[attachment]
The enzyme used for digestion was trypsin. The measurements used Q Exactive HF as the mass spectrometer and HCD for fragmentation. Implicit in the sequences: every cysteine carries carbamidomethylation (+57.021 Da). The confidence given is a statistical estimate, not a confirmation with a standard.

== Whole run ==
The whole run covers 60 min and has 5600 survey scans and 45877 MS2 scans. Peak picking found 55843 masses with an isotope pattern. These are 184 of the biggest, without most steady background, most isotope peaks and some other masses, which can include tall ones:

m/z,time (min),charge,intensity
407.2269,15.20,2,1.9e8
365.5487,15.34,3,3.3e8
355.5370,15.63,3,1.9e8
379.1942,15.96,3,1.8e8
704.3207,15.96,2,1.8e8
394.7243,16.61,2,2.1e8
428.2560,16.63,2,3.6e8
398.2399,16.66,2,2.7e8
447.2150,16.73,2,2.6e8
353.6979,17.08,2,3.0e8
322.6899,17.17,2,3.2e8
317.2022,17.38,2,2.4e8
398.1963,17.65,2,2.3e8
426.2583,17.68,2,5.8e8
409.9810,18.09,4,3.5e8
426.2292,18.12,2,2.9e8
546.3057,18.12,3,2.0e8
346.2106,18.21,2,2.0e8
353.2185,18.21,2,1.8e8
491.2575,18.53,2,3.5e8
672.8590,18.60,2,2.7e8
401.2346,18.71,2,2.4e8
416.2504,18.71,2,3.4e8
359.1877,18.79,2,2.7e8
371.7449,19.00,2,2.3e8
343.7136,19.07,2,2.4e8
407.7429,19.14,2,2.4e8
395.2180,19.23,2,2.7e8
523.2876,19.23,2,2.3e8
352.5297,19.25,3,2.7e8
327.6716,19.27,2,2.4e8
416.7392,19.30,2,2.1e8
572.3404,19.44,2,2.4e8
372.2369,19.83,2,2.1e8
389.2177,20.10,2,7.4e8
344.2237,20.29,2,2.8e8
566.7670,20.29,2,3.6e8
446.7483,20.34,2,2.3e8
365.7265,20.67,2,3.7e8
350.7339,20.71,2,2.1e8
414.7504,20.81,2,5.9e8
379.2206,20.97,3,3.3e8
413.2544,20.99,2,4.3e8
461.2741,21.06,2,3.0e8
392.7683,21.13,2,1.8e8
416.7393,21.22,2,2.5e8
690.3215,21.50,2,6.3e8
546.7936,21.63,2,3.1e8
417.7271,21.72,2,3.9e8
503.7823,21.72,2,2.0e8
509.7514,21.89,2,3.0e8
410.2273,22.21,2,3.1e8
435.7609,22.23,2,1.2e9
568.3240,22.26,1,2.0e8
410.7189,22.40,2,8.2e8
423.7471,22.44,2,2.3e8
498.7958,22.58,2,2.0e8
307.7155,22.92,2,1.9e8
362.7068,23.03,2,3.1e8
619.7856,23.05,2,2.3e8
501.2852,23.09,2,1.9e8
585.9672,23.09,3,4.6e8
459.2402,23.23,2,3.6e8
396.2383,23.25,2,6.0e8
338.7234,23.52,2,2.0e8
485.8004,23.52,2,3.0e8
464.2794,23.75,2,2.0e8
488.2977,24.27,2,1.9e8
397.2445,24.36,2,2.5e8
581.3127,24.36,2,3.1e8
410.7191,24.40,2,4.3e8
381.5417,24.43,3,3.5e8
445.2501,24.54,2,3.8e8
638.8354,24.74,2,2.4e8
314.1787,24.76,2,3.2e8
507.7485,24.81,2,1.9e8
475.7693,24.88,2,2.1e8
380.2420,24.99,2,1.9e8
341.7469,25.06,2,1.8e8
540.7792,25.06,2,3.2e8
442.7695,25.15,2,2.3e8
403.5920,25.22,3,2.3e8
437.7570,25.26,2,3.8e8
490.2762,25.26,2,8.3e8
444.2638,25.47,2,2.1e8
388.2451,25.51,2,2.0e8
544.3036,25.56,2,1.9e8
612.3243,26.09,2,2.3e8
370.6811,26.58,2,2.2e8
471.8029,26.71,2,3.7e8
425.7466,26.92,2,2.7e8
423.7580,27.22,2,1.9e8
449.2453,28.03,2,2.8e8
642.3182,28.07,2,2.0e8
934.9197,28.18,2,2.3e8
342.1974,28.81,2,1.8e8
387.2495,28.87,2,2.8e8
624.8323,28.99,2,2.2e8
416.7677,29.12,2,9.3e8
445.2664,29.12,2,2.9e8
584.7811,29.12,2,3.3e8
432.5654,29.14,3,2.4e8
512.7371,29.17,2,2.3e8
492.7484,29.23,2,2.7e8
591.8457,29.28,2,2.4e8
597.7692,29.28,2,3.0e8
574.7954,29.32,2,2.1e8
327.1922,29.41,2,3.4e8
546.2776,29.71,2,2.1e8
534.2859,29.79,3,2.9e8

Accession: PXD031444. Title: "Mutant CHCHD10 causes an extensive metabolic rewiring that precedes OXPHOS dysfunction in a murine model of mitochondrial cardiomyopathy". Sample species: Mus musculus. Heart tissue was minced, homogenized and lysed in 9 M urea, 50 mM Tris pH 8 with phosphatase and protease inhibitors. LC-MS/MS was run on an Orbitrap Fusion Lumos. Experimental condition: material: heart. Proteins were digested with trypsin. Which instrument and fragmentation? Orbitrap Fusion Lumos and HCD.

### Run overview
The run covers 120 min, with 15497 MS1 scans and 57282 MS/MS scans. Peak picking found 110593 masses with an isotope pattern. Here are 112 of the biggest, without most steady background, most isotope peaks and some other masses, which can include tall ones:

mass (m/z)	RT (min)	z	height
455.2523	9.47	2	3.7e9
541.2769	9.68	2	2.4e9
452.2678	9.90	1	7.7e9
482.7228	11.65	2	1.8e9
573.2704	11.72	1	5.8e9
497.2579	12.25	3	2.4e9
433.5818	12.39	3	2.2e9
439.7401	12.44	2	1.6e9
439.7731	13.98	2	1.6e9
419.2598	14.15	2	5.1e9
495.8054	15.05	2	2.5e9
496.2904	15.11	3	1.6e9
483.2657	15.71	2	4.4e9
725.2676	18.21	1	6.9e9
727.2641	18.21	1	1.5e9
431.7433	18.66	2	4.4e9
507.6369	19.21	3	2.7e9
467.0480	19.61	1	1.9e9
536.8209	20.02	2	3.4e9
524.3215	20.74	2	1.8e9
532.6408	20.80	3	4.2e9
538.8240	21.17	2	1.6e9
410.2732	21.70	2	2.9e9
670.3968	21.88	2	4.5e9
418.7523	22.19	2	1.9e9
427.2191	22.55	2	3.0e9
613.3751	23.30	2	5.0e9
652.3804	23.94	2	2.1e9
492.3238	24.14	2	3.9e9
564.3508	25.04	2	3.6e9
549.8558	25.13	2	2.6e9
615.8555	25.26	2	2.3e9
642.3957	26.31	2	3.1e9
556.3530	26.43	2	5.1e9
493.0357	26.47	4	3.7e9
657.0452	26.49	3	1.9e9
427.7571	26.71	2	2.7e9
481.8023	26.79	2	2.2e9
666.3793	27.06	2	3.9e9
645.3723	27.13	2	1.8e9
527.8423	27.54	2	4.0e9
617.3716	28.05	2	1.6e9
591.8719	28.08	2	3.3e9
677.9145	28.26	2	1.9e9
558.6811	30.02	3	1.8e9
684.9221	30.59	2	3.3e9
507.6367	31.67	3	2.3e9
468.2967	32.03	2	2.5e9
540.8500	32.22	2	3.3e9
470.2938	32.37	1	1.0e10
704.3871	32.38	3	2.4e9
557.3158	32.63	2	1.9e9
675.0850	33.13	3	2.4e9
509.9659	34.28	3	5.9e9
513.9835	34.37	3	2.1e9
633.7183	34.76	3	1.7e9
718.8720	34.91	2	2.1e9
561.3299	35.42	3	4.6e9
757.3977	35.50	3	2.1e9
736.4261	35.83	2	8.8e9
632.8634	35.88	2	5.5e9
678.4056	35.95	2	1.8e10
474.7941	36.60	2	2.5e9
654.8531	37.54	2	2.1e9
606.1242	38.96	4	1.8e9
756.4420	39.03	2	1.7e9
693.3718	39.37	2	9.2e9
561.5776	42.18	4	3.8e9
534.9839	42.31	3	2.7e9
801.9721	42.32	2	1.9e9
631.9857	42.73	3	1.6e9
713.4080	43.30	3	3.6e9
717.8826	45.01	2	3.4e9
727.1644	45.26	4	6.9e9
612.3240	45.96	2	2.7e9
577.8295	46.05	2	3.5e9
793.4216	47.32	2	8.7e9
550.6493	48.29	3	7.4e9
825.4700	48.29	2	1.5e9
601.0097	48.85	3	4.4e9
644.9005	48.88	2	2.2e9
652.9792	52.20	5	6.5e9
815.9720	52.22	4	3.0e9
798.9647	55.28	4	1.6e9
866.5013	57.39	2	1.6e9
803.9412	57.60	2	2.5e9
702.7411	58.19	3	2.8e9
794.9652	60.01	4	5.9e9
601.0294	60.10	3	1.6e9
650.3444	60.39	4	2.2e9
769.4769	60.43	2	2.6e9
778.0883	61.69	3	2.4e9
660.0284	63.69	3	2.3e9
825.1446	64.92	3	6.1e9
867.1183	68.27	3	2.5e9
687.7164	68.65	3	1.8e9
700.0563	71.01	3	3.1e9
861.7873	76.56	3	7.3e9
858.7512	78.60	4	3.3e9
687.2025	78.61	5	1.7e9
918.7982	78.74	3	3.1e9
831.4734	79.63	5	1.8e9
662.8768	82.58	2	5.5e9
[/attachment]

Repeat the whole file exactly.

The enzyme used for digestion was trypsin. The measurements used Q Exactive HF as the mass spectrometer and HCD for fragmentation. Implicit in the sequences: every cysteine carries carbamidomethylation (+57.021 Da). The confidence given is a statistical estimate, not a confirmation with a standard.

== Whole run ==
The whole run covers 60 min and has 5600 survey scans and 45877 MS2 scans. Peak picking found 55843 masses with an isotope pattern. These are 184 of the biggest, without most steady background, most isotope peaks and some other masses, which can include tall ones:

m/z,time (min),charge,intensity
407.2269,15.20,2,1.9e8
365.5487,15.34,3,3.3e8
355.5370,15.63,3,1.9e8
379.1942,15.96,3,1.8e8
704.3207,15.96,2,1.8e8
394.7243,16.61,2,2.1e8
428.2560,16.63,2,3.6e8
398.2399,16.66,2,2.7e8
447.2150,16.73,2,2.6e8
353.6979,17.08,2,3.0e8
322.6899,17.17,2,3.2e8
317.2022,17.38,2,2.4e8
398.1963,17.65,2,2.3e8
426.2583,17.68,2,5.8e8
409.9810,18.09,4,3.5e8
426.2292,18.12,2,2.9e8
546.3057,18.12,3,2.0e8
346.2106,18.21,2,2.0e8
353.2185,18.21,2,1.8e8
491.2575,18.53,2,3.5e8
672.8590,18.60,2,2.7e8
401.2346,18.71,2,2.4e8
416.2504,18.71,2,3.4e8
359.1877,18.79,2,2.7e8
371.7449,19.00,2,2.3e8
343.7136,19.07,2,2.4e8
407.7429,19.14,2,2.4e8
395.2180,19.23,2,2.7e8
523.2876,19.23,2,2.3e8
352.5297,19.25,3,2.7e8
327.6716,19.27,2,2.4e8
416.7392,19.30,2,2.1e8
572.3404,19.44,2,2.4e8
372.2369,19.83,2,2.1e8
389.2177,20.10,2,7.4e8
344.2237,20.29,2,2.8e8
566.7670,20.29,2,3.6e8
446.7483,20.34,2,2.3e8
365.7265,20.67,2,3.7e8
350.7339,20.71,2,2.1e8
414.7504,20.81,2,5.9e8
379.2206,20.97,3,3.3e8
413.2544,20.99,2,4.3e8
461.2741,21.06,2,3.0e8
392.7683,21.13,2,1.8e8
416.7393,21.22,2,2.5e8
690.3215,21.50,2,6.3e8
546.7936,21.63,2,3.1e8
417.7271,21.72,2,3.9e8
503.7823,21.72,2,2.0e8
509.7514,21.89,2,3.0e8
410.2273,22.21,2,3.1e8
435.7609,22.23,2,1.2e9
568.3240,22.26,1,2.0e8
410.7189,22.40,2,8.2e8
423.7471,22.44,2,2.3e8
498.7958,22.58,2,2.0e8
307.7155,22.92,2,1.9e8
362.7068,23.03,2,3.1e8
619.7856,23.05,2,2.3e8
501.2852,23.09,2,1.9e8
585.9672,23.09,3,4.6e8
459.2402,23.23,2,3.6e8
396.2383,23.25,2,6.0e8
338.7234,23.52,2,2.0e8
485.8004,23.52,2,3.0e8
464.2794,23.75,2,2.0e8
488.2977,24.27,2,1.9e8
397.2445,24.36,2,2.5e8
581.3127,24.36,2,3.1e8
410.7191,24.40,2,4.3e8
381.5417,24.43,3,3.5e8
445.2501,24.54,2,3.8e8
638.8354,24.74,2,2.4e8
314.1787,24.76,2,3.2e8
507.7485,24.81,2,1.9e8
475.7693,24.88,2,2.1e8
380.2420,24.99,2,1.9e8
341.7469,25.06,2,1.8e8
540.7792,25.06,2,3.2e8
442.7695,25.15,2,2.3e8
403.5920,25.22,3,2.3e8
437.7570,25.26,2,3.8e8
490.2762,25.26,2,8.3e8
444.2638,25.47,2,2.1e8
388.2451,25.51,2,2.0e8
544.3036,25.56,2,1.9e8
612.3243,26.09,2,2.3e8
370.6811,26.58,2,2.2e8
471.8029,26.71,2,3.7e8
425.7466,26.92,2,2.7e8
423.7580,27.22,2,1.9e8
449.2453,28.03,2,2.8e8
642.3182,28.07,2,2.0e8
934.9197,28.18,2,2.3e8
342.1974,28.81,2,1.8e8
387.2495,28.87,2,2.8e8
624.8323,28.99,2,2.2e8
416.7677,29.12,2,9.3e8
445.2664,29.12,2,2.9e8
584.7811,29.12,2,3.3e8
432.5654,29.14,3,2.4e8
512.7371,29.17,2,2.3e8
492.7484,29.23,2,2.7e8
591.8457,29.28,2,2.4e8
597.7692,29.28,2,3.0e8
574.7954,29.32,2,2.1e8
327.1922,29.41,2,3.4e8
546.2776,29.71,2,2.1e8
534.2859,29.79,3,2.9e8

Accession: PXD031444. Title: "Mutant CHCHD10 causes an extensive metabolic rewiring that precedes OXPHOS dysfunction in a murine model of mitochondrial cardiomyopathy". Sample species: Mus musculus. Heart tissue was minced, homogenized and lysed in 9 M urea, 50 mM Tris pH 8 with phosphatase and protease inhibitors. LC-MS/MS was run on an Orbitrap Fusion Lumos. Experimental condition: material: heart. Proteins were digested with trypsin. Which instrument and fragmentation? Orbitrap Fusion Lumos and HCD.

### Run overview
The run covers 120 min, with 15497 MS1 scans and 57282 MS/MS scans. Peak picking found 110593 masses with an isotope pattern. Here are 112 of the biggest, without most steady background, most isotope peaks and some other masses, which can include tall ones:

mass (m/z)	RT (min)	z	height
455.2523	9.47	2	3.7e9
541.2769	9.68	2	2.4e9
452.2678	9.90	1	7.7e9
482.7228	11.65	2	1.8e9
573.2704	11.72	1	5.8e9
497.2579	12.25	3	2.4e9
433.5818	12.39	3	2.2e9
439.7401	12.44	2	1.6e9
439.7731	13.98	2	1.6e9
419.2598	14.15	2	5.1e9
495.8054	15.05	2	2.5e9
496.2904	15.11	3	1.6e9
483.2657	15.71	2	4.4e9
725.2676	18.21	1	6.9e9
727.2641	18.21	1	1.5e9
431.7433	18.66	2	4.4e9
507.6369	19.21	3	2.7e9
467.0480	19.61	1	1.9e9
536.8209	20.02	2	3.4e9
524.3215	20.74	2	1.8e9
532.6408	20.80	3	4.2e9
538.8240	21.17	2	1.6e9
410.2732	21.70	2	2.9e9
670.3968	21.88	2	4.5e9
418.7523	22.19	2	1.9e9
427.2191	22.55	2	3.0e9
613.3751	23.30	2	5.0e9
652.3804	23.94	2	2.1e9
492.3238	24.14	2	3.9e9
564.3508	25.04	2	3.6e9
549.8558	25.13	2	2.6e9
615.8555	25.26	2	2.3e9
642.3957	26.31	2	3.1e9
556.3530	26.43	2	5.1e9
493.0357	26.47	4	3.7e9
657.0452	26.49	3	1.9e9
427.7571	26.71	2	2.7e9
481.8023	26.79	2	2.2e9
666.3793	27.06	2	3.9e9
645.3723	27.13	2	1.8e9
527.8423	27.54	2	4.0e9
617.3716	28.05	2	1.6e9
591.8719	28.08	2	3.3e9
677.9145	28.26	2	1.9e9
558.6811	30.02	3	1.8e9
684.9221	30.59	2	3.3e9
507.6367	31.67	3	2.3e9
468.2967	32.03	2	2.5e9
540.8500	32.22	2	3.3e9
470.2938	32.37	1	1.0e10
704.3871	32.38	3	2.4e9
557.3158	32.63	2	1.9e9
675.0850	33.13	3	2.4e9
509.9659	34.28	3	5.9e9
513.9835	34.37	3	2.1e9
633.7183	34.76	3	1.7e9
718.8720	34.91	2	2.1e9
561.3299	35.42	3	4.6e9
757.3977	35.50	3	2.1e9
736.4261	35.83	2	8.8e9
632.8634	35.88	2	5.5e9
678.4056	35.95	2	1.8e10
474.7941	36.60	2	2.5e9
654.8531	37.54	2	2.1e9
606.1242	38.96	4	1.8e9
756.4420	39.03	2	1.7e9
693.3718	39.37	2	9.2e9
561.5776	42.18	4	3.8e9
534.9839	42.31	3	2.7e9
801.9721	42.32	2	1.9e9
631.9857	42.73	3	1.6e9
713.4080	43.30	3	3.6e9
717.8826	45.01	2	3.4e9
727.1644	45.26	4	6.9e9
612.3240	45.96	2	2.7e9
577.8295	46.05	2	3.5e9
793.4216	47.32	2	8.7e9
550.6493	48.29	3	7.4e9
825.4700	48.29	2	1.5e9
601.0097	48.85	3	4.4e9
644.9005	48.88	2	2.2e9
652.9792	52.20	5	6.5e9
815.9720	52.22	4	3.0e9
798.9647	55.28	4	1.6e9
866.5013	57.39	2	1.6e9
803.9412	57.60	2	2.5e9
702.7411	58.19	3	2.8e9
794.9652	60.01	4	5.9e9
601.0294	60.10	3	1.6e9
650.3444	60.39	4	2.2e9
769.4769	60.43	2	2.6e9
778.0883	61.69	3	2.4e9
660.0284	63.69	3	2.3e9
825.1446	64.92	3	6.1e9
867.1183	68.27	3	2.5e9
687.7164	68.65	3	1.8e9
700.0563	71.01	3	3.1e9
861.7873	76.56	3	7.3e9
858.7512	78.60	4	3.3e9
687.2025	78.61	5	1.7e9
918.7982	78.74	3	3.1e9
831.4734	79.63	5	1.8e9
662.8768	82.58	2	5.5e9